Big, articulate, and competent are all words that come to mind walking through the New Photography show at the Museum of Modern Art. Yet, it all seems a bit lacking for excitement or for any lust for its subject matter. A photographer’s lust for the medium and its quirky but precise nature is often what turns me on in pictures; this sentiment is all over the adjacent photography galleries, in photographs from the museum’s stellar permanent collection, ranging from Lee Friedlander to Thomas Struth.
Scott McFarland, Orchard, 2006. Pigmented inkjet print. The Museum of Modern Art, New York. © 2007 Scott McFarland
It is perhaps my own defect that I feel the work is too appropriate and self-informed, but it certainly lacks any wildness. The players this year are Scott McFarland, Berni Seale, and Tanyth Berkeley. To the curator’s credit, the selection is diverse, including portraiture, faked landscapes, and stuff resembling crude color drawings all on show. Works suggest that young artists with cameras are prodding the borders of the medium, with the most straight photographic work being done by Berkeley in a series of portraits that deal with images of femininity.
So, why is it so bland? McFarland’s images really shouldn’t be — at all. He has scale at work, with images several meters in length, but the landscapes are merely well-made. I have to emphasize they are well-made in the extreme, but they lack any real voice. To explain these images requires some doing: They are uber-landscapes made of multiple images of spaces that don’t exist and are mostly full of foliage. He is a bit like a terrestrial landscape artist with no boss to say, “Why the hell is that going there?” McFarland might fancy getting a boss, because at best, in terms of content, he only makes the seasons shift across his print of an orchard, which is evidenced by dead leaves versus bursting green leaves in different parts of the frame. He might have given a tech-head a hard-on five years ago, but the method today feels dated if it is only in service of itself.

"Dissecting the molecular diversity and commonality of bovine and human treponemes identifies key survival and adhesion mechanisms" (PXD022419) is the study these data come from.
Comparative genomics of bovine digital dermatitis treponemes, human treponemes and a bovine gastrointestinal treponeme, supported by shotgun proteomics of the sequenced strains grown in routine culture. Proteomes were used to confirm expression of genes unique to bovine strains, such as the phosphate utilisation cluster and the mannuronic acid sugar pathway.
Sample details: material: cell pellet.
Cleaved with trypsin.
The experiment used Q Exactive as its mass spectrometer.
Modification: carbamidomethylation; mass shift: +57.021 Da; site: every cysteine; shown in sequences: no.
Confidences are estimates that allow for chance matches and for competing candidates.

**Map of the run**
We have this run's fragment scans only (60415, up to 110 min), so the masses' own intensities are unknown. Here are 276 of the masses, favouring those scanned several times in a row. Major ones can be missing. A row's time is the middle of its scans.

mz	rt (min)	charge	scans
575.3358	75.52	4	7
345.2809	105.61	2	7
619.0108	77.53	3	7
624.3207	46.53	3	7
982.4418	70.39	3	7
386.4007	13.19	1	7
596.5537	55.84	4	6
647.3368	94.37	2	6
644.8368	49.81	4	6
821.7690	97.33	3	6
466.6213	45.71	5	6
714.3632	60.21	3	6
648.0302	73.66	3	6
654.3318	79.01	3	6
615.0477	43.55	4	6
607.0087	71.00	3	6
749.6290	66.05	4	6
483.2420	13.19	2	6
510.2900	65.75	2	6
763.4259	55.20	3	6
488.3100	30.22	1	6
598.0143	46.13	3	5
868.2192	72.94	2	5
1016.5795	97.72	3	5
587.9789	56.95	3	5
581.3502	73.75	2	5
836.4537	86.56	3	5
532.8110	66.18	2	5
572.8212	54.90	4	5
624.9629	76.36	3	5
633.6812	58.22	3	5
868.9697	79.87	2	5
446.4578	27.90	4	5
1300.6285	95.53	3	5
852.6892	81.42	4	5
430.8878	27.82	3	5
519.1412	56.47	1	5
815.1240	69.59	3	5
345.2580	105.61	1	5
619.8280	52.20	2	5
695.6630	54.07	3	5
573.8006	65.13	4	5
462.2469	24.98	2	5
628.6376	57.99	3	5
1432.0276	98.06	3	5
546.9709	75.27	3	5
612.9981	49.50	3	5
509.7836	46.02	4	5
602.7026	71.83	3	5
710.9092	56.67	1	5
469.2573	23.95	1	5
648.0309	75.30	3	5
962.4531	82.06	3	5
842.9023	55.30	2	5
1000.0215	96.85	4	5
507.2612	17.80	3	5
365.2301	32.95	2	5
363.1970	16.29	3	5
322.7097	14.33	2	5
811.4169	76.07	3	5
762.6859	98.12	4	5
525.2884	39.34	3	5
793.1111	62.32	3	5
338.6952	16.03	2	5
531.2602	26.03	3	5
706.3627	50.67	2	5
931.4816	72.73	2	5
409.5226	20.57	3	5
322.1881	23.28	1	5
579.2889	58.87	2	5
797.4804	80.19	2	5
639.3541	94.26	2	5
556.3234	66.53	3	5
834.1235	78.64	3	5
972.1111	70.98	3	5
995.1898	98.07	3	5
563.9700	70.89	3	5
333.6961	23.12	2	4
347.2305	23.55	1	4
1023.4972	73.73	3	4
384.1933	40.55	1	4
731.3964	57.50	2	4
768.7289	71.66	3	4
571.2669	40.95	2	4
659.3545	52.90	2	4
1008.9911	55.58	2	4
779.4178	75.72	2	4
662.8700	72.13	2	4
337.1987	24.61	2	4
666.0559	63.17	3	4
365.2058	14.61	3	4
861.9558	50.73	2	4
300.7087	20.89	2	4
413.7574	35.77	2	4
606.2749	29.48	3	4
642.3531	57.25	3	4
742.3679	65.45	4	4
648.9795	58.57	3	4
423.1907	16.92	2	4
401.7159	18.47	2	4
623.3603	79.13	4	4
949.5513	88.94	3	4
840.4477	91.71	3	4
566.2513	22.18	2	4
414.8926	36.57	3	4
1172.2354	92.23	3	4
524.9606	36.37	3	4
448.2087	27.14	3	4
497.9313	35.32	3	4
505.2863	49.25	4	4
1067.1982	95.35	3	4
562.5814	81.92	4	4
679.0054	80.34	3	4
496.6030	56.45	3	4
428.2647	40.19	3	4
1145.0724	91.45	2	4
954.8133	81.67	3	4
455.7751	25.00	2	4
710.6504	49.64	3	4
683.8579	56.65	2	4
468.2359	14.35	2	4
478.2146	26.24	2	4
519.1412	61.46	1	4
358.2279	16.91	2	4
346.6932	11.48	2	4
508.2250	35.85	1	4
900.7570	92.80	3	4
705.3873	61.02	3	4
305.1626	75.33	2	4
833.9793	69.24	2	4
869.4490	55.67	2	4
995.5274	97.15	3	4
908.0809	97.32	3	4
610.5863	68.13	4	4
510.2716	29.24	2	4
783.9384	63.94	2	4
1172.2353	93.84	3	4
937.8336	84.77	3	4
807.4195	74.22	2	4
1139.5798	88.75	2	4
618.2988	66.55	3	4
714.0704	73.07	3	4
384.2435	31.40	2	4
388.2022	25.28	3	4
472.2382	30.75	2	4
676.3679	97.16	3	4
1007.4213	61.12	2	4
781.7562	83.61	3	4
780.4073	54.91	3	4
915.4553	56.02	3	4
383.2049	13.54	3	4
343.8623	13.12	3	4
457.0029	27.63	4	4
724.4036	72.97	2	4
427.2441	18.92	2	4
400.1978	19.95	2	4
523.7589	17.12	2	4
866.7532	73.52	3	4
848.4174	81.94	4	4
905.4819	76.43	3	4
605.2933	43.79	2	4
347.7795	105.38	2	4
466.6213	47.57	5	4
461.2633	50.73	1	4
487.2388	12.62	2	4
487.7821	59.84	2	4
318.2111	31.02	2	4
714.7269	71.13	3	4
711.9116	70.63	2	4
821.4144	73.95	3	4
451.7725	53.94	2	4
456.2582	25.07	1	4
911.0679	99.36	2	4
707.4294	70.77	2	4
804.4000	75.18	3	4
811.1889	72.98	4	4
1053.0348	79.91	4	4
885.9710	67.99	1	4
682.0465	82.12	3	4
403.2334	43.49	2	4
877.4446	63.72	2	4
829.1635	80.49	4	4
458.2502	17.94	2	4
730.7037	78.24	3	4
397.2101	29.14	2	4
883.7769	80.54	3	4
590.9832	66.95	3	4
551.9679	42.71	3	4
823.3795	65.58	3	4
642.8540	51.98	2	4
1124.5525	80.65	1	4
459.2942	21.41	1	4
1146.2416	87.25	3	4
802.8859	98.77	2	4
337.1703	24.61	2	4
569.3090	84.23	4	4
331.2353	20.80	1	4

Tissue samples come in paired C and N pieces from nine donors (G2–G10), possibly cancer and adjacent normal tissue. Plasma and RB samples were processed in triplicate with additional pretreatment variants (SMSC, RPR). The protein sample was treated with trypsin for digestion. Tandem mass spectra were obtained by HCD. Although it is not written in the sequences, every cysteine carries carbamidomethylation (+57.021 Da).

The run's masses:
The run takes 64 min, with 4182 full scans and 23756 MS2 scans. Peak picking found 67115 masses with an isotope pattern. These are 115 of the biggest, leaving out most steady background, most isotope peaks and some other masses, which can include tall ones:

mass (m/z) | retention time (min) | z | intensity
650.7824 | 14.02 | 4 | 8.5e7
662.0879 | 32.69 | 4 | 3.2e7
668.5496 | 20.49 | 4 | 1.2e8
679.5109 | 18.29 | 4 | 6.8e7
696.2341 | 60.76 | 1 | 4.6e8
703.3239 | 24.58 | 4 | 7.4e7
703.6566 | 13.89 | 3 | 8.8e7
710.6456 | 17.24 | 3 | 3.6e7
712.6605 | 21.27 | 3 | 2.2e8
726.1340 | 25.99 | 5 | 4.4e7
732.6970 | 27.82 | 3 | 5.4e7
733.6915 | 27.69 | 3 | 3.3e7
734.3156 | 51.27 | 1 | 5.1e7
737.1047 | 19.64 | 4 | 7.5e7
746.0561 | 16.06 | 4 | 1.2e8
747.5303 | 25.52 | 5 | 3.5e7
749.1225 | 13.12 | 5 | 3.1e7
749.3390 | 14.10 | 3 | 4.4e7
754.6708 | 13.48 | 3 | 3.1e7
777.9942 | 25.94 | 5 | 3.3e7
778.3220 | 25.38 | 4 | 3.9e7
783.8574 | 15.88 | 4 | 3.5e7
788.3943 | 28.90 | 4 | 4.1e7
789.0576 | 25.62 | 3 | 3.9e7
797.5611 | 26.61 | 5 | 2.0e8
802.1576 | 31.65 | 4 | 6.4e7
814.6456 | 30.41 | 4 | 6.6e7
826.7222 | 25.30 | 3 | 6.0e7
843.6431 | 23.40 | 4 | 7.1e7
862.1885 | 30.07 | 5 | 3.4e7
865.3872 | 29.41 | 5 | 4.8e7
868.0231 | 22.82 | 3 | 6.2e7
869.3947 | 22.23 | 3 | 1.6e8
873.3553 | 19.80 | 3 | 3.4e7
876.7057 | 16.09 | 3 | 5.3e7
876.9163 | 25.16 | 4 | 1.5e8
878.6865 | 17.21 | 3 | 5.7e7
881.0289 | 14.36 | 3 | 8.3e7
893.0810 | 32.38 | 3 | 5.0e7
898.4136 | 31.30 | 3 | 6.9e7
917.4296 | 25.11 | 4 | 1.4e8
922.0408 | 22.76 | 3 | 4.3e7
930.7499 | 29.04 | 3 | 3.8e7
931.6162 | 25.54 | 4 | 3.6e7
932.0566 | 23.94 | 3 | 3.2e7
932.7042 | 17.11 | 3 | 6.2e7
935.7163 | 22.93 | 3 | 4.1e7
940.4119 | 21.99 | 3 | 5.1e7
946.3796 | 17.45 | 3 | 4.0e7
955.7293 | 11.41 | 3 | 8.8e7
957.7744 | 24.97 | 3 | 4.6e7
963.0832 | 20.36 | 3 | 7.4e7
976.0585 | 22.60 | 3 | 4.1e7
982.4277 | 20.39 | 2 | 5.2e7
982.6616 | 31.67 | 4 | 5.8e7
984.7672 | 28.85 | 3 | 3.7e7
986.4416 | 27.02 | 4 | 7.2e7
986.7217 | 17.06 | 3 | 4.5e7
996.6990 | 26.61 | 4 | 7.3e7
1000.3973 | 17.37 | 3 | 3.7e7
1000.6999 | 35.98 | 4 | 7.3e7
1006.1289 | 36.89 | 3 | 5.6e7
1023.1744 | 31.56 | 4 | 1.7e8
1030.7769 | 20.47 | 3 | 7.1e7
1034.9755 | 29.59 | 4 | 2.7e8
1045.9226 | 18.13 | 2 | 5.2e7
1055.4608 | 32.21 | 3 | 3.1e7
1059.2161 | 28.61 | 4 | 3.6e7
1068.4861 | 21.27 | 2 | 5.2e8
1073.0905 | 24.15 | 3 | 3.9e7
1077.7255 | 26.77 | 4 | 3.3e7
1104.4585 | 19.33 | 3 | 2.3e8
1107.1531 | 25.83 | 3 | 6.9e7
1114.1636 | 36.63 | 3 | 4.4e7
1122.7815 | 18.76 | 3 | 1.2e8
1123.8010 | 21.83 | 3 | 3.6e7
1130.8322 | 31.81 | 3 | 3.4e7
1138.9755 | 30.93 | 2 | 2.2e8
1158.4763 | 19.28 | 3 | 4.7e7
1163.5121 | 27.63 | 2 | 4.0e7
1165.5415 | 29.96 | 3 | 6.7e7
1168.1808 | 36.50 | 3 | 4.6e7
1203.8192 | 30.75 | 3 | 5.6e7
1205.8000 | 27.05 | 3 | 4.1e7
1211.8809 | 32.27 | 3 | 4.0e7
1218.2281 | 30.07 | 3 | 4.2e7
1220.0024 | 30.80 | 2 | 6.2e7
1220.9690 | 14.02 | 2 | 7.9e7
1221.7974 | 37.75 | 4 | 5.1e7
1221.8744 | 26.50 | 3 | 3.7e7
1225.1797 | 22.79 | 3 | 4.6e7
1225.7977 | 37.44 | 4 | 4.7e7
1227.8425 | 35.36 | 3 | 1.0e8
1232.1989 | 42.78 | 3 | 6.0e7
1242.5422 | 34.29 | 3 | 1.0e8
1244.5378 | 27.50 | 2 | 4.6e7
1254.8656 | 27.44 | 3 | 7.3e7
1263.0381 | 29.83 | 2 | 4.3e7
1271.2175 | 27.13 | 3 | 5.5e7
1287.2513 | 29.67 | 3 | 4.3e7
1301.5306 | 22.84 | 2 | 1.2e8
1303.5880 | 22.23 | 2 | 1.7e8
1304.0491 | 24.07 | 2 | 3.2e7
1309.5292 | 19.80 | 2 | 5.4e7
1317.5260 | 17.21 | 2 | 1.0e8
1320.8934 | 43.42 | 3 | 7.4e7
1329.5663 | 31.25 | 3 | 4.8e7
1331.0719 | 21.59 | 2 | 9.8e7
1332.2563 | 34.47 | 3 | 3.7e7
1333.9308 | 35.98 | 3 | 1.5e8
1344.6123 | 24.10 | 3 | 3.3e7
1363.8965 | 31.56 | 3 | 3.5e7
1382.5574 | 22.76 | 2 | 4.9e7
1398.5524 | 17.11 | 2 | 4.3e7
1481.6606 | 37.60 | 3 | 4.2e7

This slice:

The good news is, with the chops this artist has, if he can find something less basic to say, or perhaps cryptic enough to be intriguing, he could really be a great new voice in photography. Perhaps an American counterpoint to the always stoic and blank world of the Becher school of photography including Thomas Demand and all those who’ve hitched their wagon to that dream.
Tanyth Berkeley, Grace in Window, 2006. Pigmented inkjet print. The Museum of Modern Art, New York. © 2007 Tanyth Berkeley
Meanwhile, I found the prints of Berkeley to be beautiful and some of the subjects to have a radiant glow. She’s got some skill in taking portraits and definitely casts an ethereal glow on her prints. It is an affectation I normally can’t get through, but it almost works here, as the glow surrounds a strange cast of people in her off-color portraits. The problem is that taking pictures of people that emphasize a sort of strangeness or “xeno” quality seems to be altogether its own school now post-Diane Arbus up to the recent Yalies that Berkeley owes a debt to, such as Katy Grannan.
I will say that her photography is almost good enough to make this a non-issue, but I’ve got my guard up and wonder why people select subjects that suggest something is off. Berkeley identifies people on the street or subway, and over a period of time coaxes them into posing. I personally doubt based on this evidence that her psyche and reasons for choosing people is a rich enough subject to mine — sadly. A print particularly guilty of this conspicuous attachment to alien qualities as a subject is “Grace in Window,” a photograph of a pale girl who looks almost albino and transparent.